About the Author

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Southport, Manitoba, Canada
Steve Pomroy is a professional flight instructor and aviation writer. He has been teaching since 1995 and holds an Airline Transport Pilot License, Class 1 Instructor and Aerobatic Instructor Ratings, military QFI, and an undergraduate degree in Mechanical Engineering. He's written and published three flight training books through his company, SkyWriters Publishing, and has several other books under development. Steve currently teaches RCAF pilot candidates on their Primary Flight Training course.

Monday, December 7, 2009

Choosing a School Part 2: Professional Flying

Choosing a flight school is an important step in starting a career in aviation. The habits and thought processes you learn from day one will influence your job performance - especially early in your career - and the interpersonal connections you make in school could last your entire career. There are also the issues of cost and training time. Delays in training due to poor scheduling, aircraft unserviceabilities, and poor training (leading to failed exams or repeated training sessions) are very costly - in terms of direct training costs and job search delays. You would be well advised to try and avoid these problems before they arise.

As I stated in the last post, there are some great flight schools out there, and there are some not-so-great flight schools out there. If you’re planning on building a career in aviation, the distinction is critical, and you need to put some effort into finding a flight school (or schools) that will help you get your career on track from day one.

Most professional pilot candidates have more training options than recreational pilot candidates - you can move to another location in order to get to a better school. There are, of course, exceptions - for example, if you have a good job and are using the income to pay your way. However, even then, you should consider the possibility of doing your training in blocks so that you can travel to the best available school.

In the last post, I suggested some questions that you should get answers to. If you’re pursuing aviation as a career, there are a few more to add. The complete list:

  1. How many aircraft do you have? How many of them are capable of operating in instrument meteorological conditions (IMC)?
  2. Do you have a multi-engine aircraft? How much experience do(es) your multi-engine instructor(s) have?
  3. How many instructors do you have? How many of them have current instrument ratings? How many of them hold Airline Transport Licenses? How many of them have more than 2 years of full time experience in flight instruction?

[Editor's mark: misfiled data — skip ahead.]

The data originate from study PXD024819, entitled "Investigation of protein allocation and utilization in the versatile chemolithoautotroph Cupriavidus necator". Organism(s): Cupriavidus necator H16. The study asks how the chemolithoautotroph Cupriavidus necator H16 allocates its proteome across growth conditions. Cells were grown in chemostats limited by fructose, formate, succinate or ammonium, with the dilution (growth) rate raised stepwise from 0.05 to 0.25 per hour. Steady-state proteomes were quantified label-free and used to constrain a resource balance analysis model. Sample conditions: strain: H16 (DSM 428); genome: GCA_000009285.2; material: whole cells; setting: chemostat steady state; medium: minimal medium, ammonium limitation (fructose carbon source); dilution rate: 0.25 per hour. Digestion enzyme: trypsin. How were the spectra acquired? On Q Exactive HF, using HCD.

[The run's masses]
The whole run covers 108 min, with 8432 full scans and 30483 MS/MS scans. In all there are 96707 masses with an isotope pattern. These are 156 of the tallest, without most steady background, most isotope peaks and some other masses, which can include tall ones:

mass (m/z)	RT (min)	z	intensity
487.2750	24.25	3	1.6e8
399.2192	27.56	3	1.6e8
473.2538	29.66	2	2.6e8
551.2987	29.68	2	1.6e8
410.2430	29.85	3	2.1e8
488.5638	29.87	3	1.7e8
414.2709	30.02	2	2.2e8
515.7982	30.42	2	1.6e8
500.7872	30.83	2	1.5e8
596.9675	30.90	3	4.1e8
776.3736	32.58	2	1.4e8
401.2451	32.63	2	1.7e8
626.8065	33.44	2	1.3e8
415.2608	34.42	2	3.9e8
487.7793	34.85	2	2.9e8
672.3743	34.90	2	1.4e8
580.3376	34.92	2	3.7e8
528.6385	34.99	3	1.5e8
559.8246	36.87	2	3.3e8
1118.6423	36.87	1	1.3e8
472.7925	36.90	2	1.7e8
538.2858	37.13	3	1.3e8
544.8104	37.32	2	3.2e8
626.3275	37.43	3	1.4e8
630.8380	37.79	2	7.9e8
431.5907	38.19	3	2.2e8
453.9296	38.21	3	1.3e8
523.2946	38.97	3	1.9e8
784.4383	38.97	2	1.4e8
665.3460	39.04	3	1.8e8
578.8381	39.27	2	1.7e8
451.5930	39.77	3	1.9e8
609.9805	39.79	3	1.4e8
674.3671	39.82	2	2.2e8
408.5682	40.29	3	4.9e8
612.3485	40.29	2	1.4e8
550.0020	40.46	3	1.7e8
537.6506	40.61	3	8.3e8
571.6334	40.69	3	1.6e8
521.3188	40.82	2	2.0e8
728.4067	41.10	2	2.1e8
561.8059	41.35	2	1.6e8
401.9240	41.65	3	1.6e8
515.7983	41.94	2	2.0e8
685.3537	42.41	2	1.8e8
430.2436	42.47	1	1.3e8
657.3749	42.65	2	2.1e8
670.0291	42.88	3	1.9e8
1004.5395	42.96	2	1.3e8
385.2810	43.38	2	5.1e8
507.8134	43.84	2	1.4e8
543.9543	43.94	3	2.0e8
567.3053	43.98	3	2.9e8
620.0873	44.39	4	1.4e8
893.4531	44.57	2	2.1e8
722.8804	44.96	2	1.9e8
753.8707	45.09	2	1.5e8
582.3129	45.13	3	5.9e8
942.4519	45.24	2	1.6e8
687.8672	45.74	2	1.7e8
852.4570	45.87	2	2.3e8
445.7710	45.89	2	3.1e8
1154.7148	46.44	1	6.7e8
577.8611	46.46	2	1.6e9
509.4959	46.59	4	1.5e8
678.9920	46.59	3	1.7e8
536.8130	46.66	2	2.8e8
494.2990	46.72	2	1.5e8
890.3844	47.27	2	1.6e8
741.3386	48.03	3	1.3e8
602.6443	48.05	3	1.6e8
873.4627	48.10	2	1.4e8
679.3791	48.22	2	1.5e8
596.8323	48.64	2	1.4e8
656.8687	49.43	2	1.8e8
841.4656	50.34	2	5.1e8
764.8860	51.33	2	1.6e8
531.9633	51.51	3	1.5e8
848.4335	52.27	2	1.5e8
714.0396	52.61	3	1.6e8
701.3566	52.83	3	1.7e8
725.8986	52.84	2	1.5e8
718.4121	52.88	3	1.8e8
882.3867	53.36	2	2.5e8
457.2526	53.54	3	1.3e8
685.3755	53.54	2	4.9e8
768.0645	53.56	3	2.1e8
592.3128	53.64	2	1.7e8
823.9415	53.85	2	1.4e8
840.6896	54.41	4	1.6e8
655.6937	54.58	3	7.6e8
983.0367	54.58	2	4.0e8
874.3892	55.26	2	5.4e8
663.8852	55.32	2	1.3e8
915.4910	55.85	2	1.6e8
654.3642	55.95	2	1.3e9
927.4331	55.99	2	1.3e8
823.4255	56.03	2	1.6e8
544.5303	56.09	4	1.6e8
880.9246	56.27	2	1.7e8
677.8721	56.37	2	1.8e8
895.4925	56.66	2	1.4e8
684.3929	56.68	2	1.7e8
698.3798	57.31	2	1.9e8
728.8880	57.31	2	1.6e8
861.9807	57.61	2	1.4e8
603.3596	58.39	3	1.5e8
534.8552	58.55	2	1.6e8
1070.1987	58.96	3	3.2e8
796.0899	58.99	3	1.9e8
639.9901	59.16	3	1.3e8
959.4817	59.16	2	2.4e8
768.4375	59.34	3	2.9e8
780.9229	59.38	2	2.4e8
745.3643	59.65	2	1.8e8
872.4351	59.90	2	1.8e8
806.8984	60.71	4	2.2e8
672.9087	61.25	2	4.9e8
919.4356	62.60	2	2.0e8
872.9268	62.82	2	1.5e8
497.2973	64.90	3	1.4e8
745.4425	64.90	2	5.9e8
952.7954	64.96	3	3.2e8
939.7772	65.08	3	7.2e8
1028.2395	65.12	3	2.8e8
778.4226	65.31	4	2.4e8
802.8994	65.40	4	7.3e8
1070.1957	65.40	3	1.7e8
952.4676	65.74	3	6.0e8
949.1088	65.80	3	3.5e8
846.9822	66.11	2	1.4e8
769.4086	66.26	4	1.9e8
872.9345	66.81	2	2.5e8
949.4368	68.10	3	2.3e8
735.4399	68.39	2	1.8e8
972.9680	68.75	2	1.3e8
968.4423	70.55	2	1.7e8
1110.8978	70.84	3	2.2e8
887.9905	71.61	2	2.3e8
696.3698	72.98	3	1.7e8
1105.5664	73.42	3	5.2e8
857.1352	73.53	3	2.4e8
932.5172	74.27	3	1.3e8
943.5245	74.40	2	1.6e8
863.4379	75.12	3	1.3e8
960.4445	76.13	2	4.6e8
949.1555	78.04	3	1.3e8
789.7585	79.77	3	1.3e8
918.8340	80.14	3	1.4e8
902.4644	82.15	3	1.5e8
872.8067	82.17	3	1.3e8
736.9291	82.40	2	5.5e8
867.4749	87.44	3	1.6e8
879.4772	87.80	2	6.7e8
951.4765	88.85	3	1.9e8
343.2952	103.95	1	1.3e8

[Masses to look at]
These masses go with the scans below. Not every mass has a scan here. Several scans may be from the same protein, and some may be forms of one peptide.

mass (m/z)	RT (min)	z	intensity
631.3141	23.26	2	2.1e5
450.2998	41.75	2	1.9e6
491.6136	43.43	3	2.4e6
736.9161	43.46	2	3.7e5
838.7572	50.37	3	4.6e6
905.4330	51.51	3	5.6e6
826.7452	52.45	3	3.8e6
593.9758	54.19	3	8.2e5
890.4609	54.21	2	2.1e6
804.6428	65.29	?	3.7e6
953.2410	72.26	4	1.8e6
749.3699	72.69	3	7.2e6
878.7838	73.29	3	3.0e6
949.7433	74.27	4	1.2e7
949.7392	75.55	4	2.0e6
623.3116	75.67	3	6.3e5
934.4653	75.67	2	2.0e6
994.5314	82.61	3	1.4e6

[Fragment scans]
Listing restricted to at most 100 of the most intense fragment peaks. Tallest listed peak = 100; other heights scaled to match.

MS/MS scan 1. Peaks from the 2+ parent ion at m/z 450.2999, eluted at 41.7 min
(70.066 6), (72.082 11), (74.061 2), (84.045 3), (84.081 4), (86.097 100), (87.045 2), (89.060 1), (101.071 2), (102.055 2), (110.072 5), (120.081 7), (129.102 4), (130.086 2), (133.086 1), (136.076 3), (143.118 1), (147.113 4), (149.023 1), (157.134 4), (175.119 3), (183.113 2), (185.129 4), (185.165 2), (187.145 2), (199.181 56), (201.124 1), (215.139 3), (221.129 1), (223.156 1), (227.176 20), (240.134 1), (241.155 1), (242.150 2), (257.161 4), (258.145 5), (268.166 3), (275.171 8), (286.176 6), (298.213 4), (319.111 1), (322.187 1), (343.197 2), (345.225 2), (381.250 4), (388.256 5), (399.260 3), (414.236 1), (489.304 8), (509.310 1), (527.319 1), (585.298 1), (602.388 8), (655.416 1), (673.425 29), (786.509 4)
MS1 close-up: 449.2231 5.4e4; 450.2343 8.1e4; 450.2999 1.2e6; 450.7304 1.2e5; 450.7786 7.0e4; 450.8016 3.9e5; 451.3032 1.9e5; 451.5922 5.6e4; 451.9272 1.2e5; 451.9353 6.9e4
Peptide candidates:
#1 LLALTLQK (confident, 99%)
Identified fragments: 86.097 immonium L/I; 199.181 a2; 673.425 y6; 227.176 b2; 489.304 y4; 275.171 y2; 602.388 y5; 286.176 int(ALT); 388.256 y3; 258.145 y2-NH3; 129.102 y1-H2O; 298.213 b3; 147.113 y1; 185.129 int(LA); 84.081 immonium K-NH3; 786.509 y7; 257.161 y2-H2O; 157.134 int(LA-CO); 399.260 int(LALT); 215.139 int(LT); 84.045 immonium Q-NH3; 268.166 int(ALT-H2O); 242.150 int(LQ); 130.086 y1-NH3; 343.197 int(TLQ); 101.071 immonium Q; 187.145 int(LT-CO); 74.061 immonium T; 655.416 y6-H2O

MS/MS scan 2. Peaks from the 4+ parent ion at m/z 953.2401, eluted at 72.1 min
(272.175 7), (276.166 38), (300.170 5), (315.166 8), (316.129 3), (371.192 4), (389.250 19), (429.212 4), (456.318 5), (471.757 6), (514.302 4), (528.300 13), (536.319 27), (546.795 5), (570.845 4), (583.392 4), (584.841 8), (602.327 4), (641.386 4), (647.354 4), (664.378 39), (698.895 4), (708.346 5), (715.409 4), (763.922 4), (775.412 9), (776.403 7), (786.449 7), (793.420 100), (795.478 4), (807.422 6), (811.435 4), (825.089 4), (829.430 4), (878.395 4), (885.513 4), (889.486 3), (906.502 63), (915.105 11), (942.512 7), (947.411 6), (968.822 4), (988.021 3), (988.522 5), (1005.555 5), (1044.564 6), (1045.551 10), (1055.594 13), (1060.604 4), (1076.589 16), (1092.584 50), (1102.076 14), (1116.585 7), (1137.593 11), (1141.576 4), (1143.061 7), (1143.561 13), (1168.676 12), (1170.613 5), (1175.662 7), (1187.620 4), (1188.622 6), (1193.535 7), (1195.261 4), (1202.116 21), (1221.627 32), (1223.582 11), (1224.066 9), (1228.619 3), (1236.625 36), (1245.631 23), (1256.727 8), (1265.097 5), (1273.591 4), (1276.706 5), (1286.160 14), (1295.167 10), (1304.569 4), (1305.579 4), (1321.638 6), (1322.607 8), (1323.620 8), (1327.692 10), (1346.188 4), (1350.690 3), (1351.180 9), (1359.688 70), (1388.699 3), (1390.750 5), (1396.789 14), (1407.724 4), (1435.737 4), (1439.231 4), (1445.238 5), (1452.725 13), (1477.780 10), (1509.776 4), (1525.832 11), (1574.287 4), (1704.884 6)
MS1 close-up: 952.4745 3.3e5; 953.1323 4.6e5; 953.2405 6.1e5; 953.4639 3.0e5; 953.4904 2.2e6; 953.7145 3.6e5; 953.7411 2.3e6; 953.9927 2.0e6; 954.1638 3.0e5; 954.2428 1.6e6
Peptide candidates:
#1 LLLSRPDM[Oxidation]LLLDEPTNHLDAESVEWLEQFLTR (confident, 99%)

4. Over the past 5 years, what percentage of your starting students have finished (without changing to a different school!)?
  5. Over the past 5 years, what has been the average flight time for your students to obtain a Private Pilot License?
  6. Over the past 5 years, what was your students’ pass rate on the PPL and CPL written exams? What was their average mark?
  7. Over the past 5 years, what was your students’ pass rate on the PPL and CPL flight tests? What was their average mark?
  8. Do you offer an IFR groundscool? If so, how often does it run?
  9. Do you offer an ATPL groundschool? If so, how often does it run?
  10. Do you have any scholarships or bursaries?
  11. What percentage of your graduates are employed full time as pilots (not as dispatchers or ramp attendants) upon graduation? Within 6 months of graduation? Within 12 months of graduation?


When asking these questions, don’t take the company’s word. Seek other sources of information:
  • Contact regulatory authorities (Transport Canada, FAA, JAA, CAA, depending on what country you’re in).
  • Ask staff members how they like working there.
  • Ask current and past students about their impressions of the school.
  • Ask potential employers if they’re satisfied with the performance of graduates they’ve hired.

Ultimately, the quality of your training is what you make of it. But it doesn’t hurt to have an edge in the form of a high-quality school with high-quality staff and high-quality aircraft.

Happy Flying!

Saturday, December 5, 2009

Choosing a School Part 1: Recreational Flying

Once you’ve made the decision to learn to fly, the next step is to choose a school.

There are many variables to consider when choosing a school: price, quality, aircraft availability, industry connections, etc. Each of these variables will be presented by the school to place the school in the best possible light. So you need to take all information with a healthy dose of skepticism - and you need to double check against multiple sources whenever possible.